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What goes into an exhibition?
Paola Antonelli is an Italian-born curator at the Museum of Modern Art in New York and one of the world’s foremost experts on contemporary architecture and design. She received her MA in Architecture from Milan Polytechnic in 1990, and worked at the design magazines Domus and Abitare before coming to MoMA in 1994. At MoMA, where serves as curator for the Department of Architecture and Design, Antonelli has been a strong of advocate of treating design as art: she’s written that "everything is designed, one way or another.” Antonelli is known for her eclecticism, and has curated well-received shows such as Workspheres (2001), devoted to the workplace of the near future. Her recent exhibit SAFE included – among other materials – a UN refugee tarp, camouflage cream, and a baby buggy. Antonelli has taught design history and theory at UCLA and Harvard and is the author of Humble Masterpieces: Everyday Marvels of Design, and co-author of 2008 book Design and the Elastic Mind.
Question: What goes into an exhibition?
Antonelli: See I’m still an architect at heart, so goals __________, you know? You have an idea, and then everything has to go towards that idea. And if your initial idea is really strong, things fit into place. You know so the first, most important step is to really work on the idea and make it so that it can define the limits of what you wanna choose. The creative process continues until the very end. You know when you conceive an exhibition, you know I’ll tell you the process. You first go to your Chief Curator at MOMA, you discuss it with him and your colleagues. Then you go in front of your Exhibitions Committee, which is a bunch of tough cookies. I’m part of it too. You discuss it with them. They come back with . . . with questions. They really . . . They’re very . . . You know it’s tough love there. And if it goes through them and then you move on, then you’re basically on your own, which is beautiful and tough at the same time. The way I usually define the job of a curator at MOMA is you think of the curator as both the director and the producer of the movie, and MOMA is the studio. So you’re responsible to MOMA for the whole budget, you know for the quality of what you put together, and you make sure that you don’t embarrass MOMA, you know? So you have to kind of fostering that . . . You have to continue the mission. You have to be part of that family and of that particular idea. But then you’re responsible for the whole production. So it’s very creative and very practical at the same time. You have to work on a catalog. You have to work on a web site. You have to work on the installation. As the curator you’re responsible for all choices, including the tablecloths for the opening. You know it really is very, very detailed and very exciting, especially when you get towards the end and you’re on the floor doing the installation. And what you have in return is one of the best teams . . . production teams in the world. So we tend to do most work in-house. We have designers in-house. We have the best carpenters and painters, so they really can do everything. In this particular occasion I chose to have a graphic designer for the catalog from Amsterdam, ___________, because she’s one of the book designers in the world. And I wanted her to take this strong idea and make it become reality. So for Design and the Elastic Mind, ___________ is the catalog designer. And then we have a web site Japan, in Tokyo, _________. The company is called ___________. Once again he already had expressed some of the basic ideas that are in the show – the idea of scale, the idea of elasticity. And also we thought it would be interesting to have Europe, Japan, and the United States since this is an exhibition about how the world has changed and how we’ve become much more elastic in our everyday lives. So in this particular case we’re outside, but everything else is inside MOMA. And the creative process really, as far as I’m concerned, is also in the budget. You know I do believe that what differentiates something like film, or something like design from the other arts is that you always have to deal with very, very practical, mundane problems. And that’s what keeps you at bay, and what makes sure that in the end the project is as universal, and as easy to communicate as possible.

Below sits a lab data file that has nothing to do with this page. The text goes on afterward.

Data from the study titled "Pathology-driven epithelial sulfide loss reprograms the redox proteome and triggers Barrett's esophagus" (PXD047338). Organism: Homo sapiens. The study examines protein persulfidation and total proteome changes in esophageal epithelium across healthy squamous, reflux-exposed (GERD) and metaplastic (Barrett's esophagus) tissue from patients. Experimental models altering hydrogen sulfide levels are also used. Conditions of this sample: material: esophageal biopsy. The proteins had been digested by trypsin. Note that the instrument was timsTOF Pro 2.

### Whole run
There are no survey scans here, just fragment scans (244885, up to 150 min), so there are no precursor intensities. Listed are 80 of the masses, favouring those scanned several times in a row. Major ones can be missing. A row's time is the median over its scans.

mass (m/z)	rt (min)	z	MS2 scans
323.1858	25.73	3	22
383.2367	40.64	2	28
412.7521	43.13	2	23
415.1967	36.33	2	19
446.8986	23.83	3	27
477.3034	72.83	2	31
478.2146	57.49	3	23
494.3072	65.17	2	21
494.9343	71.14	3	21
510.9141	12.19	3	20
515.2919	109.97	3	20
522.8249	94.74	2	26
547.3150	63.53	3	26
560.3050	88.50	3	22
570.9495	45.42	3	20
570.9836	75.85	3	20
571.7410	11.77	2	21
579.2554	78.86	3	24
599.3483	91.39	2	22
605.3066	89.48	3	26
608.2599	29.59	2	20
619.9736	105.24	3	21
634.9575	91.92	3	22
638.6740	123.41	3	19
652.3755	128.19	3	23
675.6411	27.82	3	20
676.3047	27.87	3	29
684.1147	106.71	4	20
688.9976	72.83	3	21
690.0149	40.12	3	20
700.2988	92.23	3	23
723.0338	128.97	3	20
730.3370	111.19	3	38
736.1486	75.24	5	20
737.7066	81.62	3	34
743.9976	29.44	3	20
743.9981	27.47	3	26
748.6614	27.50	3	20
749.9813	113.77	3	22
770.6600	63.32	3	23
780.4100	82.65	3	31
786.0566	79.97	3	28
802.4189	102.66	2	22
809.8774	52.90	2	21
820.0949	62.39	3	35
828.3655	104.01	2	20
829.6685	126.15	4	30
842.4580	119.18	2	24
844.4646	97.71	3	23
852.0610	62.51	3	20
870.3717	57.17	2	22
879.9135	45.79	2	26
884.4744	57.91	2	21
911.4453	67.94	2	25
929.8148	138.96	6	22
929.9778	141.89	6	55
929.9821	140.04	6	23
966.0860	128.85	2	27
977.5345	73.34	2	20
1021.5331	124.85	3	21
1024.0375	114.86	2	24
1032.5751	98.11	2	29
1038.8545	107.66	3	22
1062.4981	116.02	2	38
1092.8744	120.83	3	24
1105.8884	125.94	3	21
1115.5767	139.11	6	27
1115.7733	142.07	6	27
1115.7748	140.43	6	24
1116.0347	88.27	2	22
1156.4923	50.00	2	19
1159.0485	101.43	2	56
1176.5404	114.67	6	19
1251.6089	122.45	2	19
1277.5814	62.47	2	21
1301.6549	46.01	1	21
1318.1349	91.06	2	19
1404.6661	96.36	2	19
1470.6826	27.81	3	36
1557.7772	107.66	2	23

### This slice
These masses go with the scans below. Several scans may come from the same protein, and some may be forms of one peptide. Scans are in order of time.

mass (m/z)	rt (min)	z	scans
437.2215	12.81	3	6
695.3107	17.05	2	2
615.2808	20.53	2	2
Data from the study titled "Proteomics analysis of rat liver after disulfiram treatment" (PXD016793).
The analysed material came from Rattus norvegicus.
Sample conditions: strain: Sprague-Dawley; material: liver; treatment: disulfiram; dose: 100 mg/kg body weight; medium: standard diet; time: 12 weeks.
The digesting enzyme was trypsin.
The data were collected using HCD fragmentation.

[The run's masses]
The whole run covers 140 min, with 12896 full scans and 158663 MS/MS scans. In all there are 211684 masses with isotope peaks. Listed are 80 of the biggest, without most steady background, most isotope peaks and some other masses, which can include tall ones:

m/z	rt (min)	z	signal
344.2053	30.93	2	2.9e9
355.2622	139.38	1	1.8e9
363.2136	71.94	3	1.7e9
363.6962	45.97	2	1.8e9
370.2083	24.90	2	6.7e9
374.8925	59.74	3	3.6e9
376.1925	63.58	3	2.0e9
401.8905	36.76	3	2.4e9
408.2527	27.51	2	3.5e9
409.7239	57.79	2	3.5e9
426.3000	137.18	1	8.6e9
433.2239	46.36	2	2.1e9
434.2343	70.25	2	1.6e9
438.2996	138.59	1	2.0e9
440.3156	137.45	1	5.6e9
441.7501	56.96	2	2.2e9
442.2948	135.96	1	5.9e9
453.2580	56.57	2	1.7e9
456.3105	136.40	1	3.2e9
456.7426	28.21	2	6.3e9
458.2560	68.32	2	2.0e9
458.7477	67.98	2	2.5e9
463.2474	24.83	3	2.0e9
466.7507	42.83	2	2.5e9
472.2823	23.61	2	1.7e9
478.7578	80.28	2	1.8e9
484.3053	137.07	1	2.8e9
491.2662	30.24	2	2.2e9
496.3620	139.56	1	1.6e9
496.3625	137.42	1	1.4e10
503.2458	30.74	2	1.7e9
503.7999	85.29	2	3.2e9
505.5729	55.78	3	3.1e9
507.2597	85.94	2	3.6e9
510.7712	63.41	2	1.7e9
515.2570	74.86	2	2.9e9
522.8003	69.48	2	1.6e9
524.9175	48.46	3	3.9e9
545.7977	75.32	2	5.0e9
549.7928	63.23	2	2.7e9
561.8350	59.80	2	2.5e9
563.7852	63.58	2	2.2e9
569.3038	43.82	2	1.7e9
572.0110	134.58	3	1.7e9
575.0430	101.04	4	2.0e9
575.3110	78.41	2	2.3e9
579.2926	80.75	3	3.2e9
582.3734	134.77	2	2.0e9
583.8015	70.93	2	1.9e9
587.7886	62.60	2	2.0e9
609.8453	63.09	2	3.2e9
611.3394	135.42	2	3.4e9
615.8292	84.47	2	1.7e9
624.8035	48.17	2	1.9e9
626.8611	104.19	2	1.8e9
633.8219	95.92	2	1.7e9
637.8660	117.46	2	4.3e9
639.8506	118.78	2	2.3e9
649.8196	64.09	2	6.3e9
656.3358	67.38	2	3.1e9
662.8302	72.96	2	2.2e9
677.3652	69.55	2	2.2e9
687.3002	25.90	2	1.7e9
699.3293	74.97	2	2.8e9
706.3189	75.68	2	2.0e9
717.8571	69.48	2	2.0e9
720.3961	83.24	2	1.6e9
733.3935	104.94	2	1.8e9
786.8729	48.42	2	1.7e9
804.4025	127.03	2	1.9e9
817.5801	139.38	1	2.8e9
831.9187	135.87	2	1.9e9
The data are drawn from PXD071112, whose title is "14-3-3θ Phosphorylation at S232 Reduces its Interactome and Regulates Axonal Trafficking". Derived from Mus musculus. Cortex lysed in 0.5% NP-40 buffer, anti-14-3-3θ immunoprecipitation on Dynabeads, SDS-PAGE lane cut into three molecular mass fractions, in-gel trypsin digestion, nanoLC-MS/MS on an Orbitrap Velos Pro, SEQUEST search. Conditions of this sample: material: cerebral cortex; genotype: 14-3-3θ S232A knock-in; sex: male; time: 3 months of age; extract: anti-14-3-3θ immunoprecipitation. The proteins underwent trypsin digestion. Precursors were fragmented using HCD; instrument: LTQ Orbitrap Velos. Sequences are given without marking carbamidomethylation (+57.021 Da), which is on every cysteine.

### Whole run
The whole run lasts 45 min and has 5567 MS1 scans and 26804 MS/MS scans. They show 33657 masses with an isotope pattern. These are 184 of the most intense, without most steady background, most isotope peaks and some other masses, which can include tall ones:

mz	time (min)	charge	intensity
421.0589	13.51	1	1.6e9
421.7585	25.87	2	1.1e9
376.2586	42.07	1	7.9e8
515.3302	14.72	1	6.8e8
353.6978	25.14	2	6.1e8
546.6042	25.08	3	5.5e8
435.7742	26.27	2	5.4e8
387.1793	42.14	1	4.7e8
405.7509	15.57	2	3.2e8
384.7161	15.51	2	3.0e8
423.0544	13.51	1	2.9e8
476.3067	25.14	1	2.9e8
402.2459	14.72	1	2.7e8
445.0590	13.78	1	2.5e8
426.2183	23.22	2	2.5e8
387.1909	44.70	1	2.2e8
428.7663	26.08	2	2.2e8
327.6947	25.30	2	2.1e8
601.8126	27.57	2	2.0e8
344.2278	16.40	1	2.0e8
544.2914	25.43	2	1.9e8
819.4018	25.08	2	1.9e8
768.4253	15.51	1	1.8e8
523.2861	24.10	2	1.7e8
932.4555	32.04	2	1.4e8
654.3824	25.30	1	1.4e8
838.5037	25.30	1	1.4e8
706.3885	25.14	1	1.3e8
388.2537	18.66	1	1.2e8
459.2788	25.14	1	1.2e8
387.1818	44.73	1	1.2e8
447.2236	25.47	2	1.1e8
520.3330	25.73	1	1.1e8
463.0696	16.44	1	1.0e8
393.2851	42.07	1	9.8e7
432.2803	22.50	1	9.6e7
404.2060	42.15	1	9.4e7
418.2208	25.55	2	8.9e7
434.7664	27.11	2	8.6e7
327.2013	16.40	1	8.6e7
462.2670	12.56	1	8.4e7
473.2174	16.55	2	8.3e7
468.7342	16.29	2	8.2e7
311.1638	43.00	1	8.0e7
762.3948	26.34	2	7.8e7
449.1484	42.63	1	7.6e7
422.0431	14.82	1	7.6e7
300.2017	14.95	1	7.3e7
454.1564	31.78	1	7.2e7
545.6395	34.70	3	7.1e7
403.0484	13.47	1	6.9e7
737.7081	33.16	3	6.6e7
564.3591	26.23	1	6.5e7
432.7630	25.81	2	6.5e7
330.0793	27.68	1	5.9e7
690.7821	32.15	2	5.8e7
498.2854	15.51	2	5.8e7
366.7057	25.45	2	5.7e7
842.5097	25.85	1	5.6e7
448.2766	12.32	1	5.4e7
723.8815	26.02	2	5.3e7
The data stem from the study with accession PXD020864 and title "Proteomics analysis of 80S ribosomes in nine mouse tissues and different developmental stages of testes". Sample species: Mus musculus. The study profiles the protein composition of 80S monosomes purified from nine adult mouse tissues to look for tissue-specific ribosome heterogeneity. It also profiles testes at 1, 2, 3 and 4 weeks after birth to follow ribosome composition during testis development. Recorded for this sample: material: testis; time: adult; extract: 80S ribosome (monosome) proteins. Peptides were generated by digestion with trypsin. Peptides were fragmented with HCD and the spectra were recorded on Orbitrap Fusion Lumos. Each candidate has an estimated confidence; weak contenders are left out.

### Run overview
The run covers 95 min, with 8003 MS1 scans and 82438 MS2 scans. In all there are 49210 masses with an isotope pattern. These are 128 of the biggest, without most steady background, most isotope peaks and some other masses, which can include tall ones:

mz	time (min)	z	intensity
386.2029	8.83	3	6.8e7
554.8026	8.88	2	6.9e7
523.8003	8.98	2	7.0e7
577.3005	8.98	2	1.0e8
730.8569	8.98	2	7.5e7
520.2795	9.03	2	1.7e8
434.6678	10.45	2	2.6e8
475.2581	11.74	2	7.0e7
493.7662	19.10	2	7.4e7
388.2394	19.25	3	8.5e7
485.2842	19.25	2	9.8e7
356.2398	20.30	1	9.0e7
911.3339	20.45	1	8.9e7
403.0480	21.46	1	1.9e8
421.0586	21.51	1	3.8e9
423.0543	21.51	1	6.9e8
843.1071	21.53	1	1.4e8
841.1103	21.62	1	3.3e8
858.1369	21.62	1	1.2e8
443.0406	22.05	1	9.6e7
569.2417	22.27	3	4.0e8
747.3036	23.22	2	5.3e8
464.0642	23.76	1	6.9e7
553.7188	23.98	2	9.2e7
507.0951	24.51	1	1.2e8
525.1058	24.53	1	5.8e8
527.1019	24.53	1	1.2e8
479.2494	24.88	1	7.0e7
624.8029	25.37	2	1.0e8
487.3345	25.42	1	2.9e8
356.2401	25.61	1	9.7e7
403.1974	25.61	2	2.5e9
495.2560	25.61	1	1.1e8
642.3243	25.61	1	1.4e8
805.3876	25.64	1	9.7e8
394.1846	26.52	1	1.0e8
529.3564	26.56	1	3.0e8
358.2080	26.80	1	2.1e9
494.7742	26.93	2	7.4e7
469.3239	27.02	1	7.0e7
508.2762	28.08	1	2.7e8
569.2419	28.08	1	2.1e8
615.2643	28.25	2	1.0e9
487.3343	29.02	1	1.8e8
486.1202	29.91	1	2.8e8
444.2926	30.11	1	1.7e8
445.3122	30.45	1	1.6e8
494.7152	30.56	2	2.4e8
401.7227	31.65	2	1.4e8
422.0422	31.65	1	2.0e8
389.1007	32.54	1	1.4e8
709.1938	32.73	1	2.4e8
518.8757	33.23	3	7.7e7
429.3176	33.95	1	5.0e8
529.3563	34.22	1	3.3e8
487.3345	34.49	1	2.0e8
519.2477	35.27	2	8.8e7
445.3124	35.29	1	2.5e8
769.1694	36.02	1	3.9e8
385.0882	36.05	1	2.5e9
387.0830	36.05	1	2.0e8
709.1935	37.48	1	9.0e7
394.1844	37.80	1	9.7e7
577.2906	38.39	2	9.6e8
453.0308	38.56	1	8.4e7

Antonelli is still an architect at heart.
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